Baltimore files new complaint against Wells Fargo

City claims property damages, extra costs from foreclosures

April 08, 2010|By Robbie Whelan

Lawyers for the city of Baltimore have prepared a new complaint in their lawsuit against Wells Fargo, which contends that the bank steered black borrowers into subprime loans, then foreclosed on hundreds of city houses, leading to blight and higher public safety costs.

The city suffered a setback in January when U.S. District Judge J. Frederick Motz dismissed the suit. Motz said the connection between the Wells Fargo foreclosures and urban problems was "implausible when considered against the background of other factors leading to the deterioration of the inner city," and called the suit overly broad.

City Solicitor George Nilson said Wednesday that the new complaint, which was filed Wednesday, outlines specific property damages - including millions in costs to city fire and police services - to more than 200 vacant, foreclosed properties spread out over 36 city blocks.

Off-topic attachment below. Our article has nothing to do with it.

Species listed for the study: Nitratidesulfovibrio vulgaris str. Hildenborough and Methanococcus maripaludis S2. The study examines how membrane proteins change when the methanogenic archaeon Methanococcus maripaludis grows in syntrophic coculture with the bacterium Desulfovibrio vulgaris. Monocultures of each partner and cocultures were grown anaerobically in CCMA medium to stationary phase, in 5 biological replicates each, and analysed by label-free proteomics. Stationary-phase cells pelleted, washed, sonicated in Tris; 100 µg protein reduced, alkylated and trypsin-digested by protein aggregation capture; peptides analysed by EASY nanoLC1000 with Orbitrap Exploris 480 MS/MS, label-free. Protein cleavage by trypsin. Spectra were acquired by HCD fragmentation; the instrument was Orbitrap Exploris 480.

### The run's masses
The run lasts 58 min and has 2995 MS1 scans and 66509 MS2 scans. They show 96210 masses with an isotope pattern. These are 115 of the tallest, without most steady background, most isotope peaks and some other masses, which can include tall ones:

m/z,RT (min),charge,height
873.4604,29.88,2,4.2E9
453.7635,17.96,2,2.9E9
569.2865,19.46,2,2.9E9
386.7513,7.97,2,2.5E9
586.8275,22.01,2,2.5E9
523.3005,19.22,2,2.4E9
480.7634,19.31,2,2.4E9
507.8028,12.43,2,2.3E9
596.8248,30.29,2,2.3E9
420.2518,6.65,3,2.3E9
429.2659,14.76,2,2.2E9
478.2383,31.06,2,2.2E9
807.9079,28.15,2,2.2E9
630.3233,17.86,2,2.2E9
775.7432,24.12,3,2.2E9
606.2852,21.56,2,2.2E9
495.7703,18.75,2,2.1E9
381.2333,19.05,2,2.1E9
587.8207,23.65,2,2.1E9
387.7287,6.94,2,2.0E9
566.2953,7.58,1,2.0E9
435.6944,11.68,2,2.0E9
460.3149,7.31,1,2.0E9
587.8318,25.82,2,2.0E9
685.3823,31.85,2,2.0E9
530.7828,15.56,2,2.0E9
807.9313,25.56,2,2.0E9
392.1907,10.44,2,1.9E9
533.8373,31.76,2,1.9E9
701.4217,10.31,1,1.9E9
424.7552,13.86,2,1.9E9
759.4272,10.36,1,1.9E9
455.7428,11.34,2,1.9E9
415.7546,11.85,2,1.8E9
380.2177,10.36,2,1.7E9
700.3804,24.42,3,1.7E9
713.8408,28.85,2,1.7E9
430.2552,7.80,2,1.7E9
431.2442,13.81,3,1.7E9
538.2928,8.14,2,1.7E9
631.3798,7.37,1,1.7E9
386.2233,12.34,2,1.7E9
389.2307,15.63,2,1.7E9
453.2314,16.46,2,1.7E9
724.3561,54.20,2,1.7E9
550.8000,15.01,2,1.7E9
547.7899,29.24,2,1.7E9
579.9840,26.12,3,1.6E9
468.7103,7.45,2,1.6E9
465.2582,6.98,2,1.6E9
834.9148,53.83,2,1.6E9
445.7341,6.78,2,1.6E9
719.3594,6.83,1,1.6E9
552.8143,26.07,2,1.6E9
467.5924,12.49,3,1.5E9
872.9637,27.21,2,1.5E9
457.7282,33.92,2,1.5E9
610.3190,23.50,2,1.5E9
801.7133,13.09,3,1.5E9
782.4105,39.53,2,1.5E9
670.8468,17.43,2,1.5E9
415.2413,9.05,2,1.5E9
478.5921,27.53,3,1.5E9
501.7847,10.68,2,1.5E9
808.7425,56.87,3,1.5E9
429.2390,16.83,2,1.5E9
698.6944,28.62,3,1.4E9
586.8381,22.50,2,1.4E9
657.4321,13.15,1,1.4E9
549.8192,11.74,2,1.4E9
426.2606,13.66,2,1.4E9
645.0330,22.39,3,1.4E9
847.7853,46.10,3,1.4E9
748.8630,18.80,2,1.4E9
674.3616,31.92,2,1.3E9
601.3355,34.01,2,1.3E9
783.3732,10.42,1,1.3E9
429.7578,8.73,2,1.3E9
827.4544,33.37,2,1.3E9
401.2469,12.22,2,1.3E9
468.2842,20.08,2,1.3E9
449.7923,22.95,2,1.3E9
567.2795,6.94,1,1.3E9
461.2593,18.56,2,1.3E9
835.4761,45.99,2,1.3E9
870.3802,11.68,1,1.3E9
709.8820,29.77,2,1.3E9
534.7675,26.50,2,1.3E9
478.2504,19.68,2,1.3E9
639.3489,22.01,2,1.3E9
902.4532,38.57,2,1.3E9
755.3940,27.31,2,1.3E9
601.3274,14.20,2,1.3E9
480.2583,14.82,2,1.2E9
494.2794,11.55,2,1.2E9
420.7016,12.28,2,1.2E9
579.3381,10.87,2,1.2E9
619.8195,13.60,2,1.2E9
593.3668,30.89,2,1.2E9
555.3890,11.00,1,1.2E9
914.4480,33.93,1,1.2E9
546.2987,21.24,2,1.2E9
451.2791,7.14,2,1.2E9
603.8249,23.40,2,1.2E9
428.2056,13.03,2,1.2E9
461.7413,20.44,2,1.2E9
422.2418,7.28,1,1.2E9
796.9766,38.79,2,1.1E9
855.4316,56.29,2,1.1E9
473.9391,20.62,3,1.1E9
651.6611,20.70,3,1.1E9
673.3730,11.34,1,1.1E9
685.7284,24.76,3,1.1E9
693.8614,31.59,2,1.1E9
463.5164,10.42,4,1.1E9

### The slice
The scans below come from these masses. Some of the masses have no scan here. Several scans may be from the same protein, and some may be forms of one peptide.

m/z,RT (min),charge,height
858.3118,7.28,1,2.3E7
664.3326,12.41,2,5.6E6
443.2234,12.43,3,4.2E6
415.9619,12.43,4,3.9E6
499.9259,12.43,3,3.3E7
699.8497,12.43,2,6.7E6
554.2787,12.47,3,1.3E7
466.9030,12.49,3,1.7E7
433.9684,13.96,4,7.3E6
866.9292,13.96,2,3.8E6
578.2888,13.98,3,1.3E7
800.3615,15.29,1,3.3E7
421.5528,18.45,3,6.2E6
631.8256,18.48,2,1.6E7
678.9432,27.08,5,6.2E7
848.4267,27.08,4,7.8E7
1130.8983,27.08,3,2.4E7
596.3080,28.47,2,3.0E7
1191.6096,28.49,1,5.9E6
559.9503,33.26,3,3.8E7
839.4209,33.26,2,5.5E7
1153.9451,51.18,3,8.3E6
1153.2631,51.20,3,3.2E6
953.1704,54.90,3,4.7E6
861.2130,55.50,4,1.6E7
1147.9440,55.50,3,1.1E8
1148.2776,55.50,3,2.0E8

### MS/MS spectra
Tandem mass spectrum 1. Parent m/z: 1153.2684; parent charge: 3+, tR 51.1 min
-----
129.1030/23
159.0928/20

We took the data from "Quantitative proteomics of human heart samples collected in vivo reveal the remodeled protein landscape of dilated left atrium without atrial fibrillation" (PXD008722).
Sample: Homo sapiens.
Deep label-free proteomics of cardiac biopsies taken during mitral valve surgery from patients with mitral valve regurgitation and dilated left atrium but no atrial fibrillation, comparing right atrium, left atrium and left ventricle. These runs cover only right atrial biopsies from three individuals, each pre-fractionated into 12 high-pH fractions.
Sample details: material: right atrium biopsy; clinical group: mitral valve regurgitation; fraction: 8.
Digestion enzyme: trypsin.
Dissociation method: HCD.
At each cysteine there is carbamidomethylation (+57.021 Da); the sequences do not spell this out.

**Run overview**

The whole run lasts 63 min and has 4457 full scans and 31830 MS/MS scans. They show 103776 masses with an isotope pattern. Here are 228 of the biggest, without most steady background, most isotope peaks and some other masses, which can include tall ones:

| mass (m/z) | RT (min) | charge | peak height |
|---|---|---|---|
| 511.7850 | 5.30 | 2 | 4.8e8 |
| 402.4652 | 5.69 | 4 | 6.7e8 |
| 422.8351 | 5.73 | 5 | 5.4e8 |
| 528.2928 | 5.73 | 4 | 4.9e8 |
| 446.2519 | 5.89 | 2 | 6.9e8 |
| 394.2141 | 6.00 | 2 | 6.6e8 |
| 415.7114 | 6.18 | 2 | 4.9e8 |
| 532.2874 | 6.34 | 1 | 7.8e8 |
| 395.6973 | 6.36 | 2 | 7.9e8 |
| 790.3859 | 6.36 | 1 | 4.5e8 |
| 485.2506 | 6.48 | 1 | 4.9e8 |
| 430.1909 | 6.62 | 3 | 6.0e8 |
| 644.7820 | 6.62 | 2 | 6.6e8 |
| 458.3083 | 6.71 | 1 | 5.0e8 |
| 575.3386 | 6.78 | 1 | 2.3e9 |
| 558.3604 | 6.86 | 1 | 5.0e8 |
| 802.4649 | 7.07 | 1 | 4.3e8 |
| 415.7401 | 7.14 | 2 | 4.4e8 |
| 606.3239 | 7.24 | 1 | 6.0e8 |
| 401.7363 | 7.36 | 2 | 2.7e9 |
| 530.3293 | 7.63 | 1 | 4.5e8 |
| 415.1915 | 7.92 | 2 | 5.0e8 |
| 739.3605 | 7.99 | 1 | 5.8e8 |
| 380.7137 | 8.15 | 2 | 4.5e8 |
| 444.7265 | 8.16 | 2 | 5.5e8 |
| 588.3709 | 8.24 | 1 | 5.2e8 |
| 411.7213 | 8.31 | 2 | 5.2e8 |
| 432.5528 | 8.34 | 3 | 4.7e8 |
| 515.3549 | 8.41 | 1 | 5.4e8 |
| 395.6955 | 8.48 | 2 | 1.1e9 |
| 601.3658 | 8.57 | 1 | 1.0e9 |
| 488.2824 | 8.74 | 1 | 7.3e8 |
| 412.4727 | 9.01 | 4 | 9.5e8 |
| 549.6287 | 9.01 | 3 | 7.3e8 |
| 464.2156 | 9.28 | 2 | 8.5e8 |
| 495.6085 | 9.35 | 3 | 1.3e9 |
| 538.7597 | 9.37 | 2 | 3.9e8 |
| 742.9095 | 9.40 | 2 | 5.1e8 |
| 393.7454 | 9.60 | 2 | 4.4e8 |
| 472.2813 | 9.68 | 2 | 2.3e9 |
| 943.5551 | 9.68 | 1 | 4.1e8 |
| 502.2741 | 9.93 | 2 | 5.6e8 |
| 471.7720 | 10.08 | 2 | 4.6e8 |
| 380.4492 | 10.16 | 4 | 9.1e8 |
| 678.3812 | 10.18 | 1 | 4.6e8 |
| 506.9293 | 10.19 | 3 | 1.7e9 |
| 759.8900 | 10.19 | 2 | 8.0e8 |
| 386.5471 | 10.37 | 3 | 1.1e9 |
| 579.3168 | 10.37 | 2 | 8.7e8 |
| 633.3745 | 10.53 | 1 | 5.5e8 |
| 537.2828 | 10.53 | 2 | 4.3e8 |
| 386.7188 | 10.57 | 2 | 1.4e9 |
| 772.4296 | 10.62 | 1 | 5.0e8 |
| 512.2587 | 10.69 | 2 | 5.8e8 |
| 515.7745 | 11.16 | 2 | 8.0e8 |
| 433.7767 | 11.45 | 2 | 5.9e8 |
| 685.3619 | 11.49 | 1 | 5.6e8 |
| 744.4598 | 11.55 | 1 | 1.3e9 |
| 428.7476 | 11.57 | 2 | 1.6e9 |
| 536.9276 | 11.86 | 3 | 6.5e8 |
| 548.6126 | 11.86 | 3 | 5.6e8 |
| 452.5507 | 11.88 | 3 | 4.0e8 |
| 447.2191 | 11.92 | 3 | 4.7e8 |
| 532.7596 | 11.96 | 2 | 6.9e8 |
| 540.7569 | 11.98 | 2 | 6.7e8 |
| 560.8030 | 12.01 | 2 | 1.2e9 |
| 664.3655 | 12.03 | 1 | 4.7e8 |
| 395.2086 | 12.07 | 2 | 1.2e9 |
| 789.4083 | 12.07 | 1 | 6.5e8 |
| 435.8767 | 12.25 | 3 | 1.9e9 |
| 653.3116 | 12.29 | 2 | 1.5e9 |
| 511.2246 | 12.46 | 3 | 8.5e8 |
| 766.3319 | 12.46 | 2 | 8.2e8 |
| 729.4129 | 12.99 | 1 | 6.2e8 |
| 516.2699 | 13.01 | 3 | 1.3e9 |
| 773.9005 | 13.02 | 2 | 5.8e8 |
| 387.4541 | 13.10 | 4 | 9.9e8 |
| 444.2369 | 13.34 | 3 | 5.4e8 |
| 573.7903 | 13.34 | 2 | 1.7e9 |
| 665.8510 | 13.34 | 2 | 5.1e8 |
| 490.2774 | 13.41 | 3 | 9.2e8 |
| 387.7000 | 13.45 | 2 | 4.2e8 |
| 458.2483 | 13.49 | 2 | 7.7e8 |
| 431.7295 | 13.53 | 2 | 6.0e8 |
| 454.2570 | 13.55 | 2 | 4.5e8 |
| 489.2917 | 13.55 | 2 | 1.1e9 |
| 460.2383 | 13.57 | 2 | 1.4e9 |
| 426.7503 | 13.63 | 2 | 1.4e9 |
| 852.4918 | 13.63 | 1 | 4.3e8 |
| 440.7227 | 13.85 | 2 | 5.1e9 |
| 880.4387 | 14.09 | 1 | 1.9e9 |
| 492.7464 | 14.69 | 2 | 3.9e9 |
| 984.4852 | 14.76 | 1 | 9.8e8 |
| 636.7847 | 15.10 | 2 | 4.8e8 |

The new complaint also separates damages incurred by the city in the form of lost property taxes, Nilson said. When the foreclosed homes became vacant, the city alleges, many of them lost much of their value and drove down the value of nearby homes, leading to lost property tax revenue for the city.

Wells Fargo's attorney, Andrew L. Sandler, said Wednesday he thought that Motz's reasons for dismissing the last version of the case were "pretty clear," and said the case has no merit. A spokeswoman for the company said Wells Fargo stands by its lending practices, which it considers "fair and responsible."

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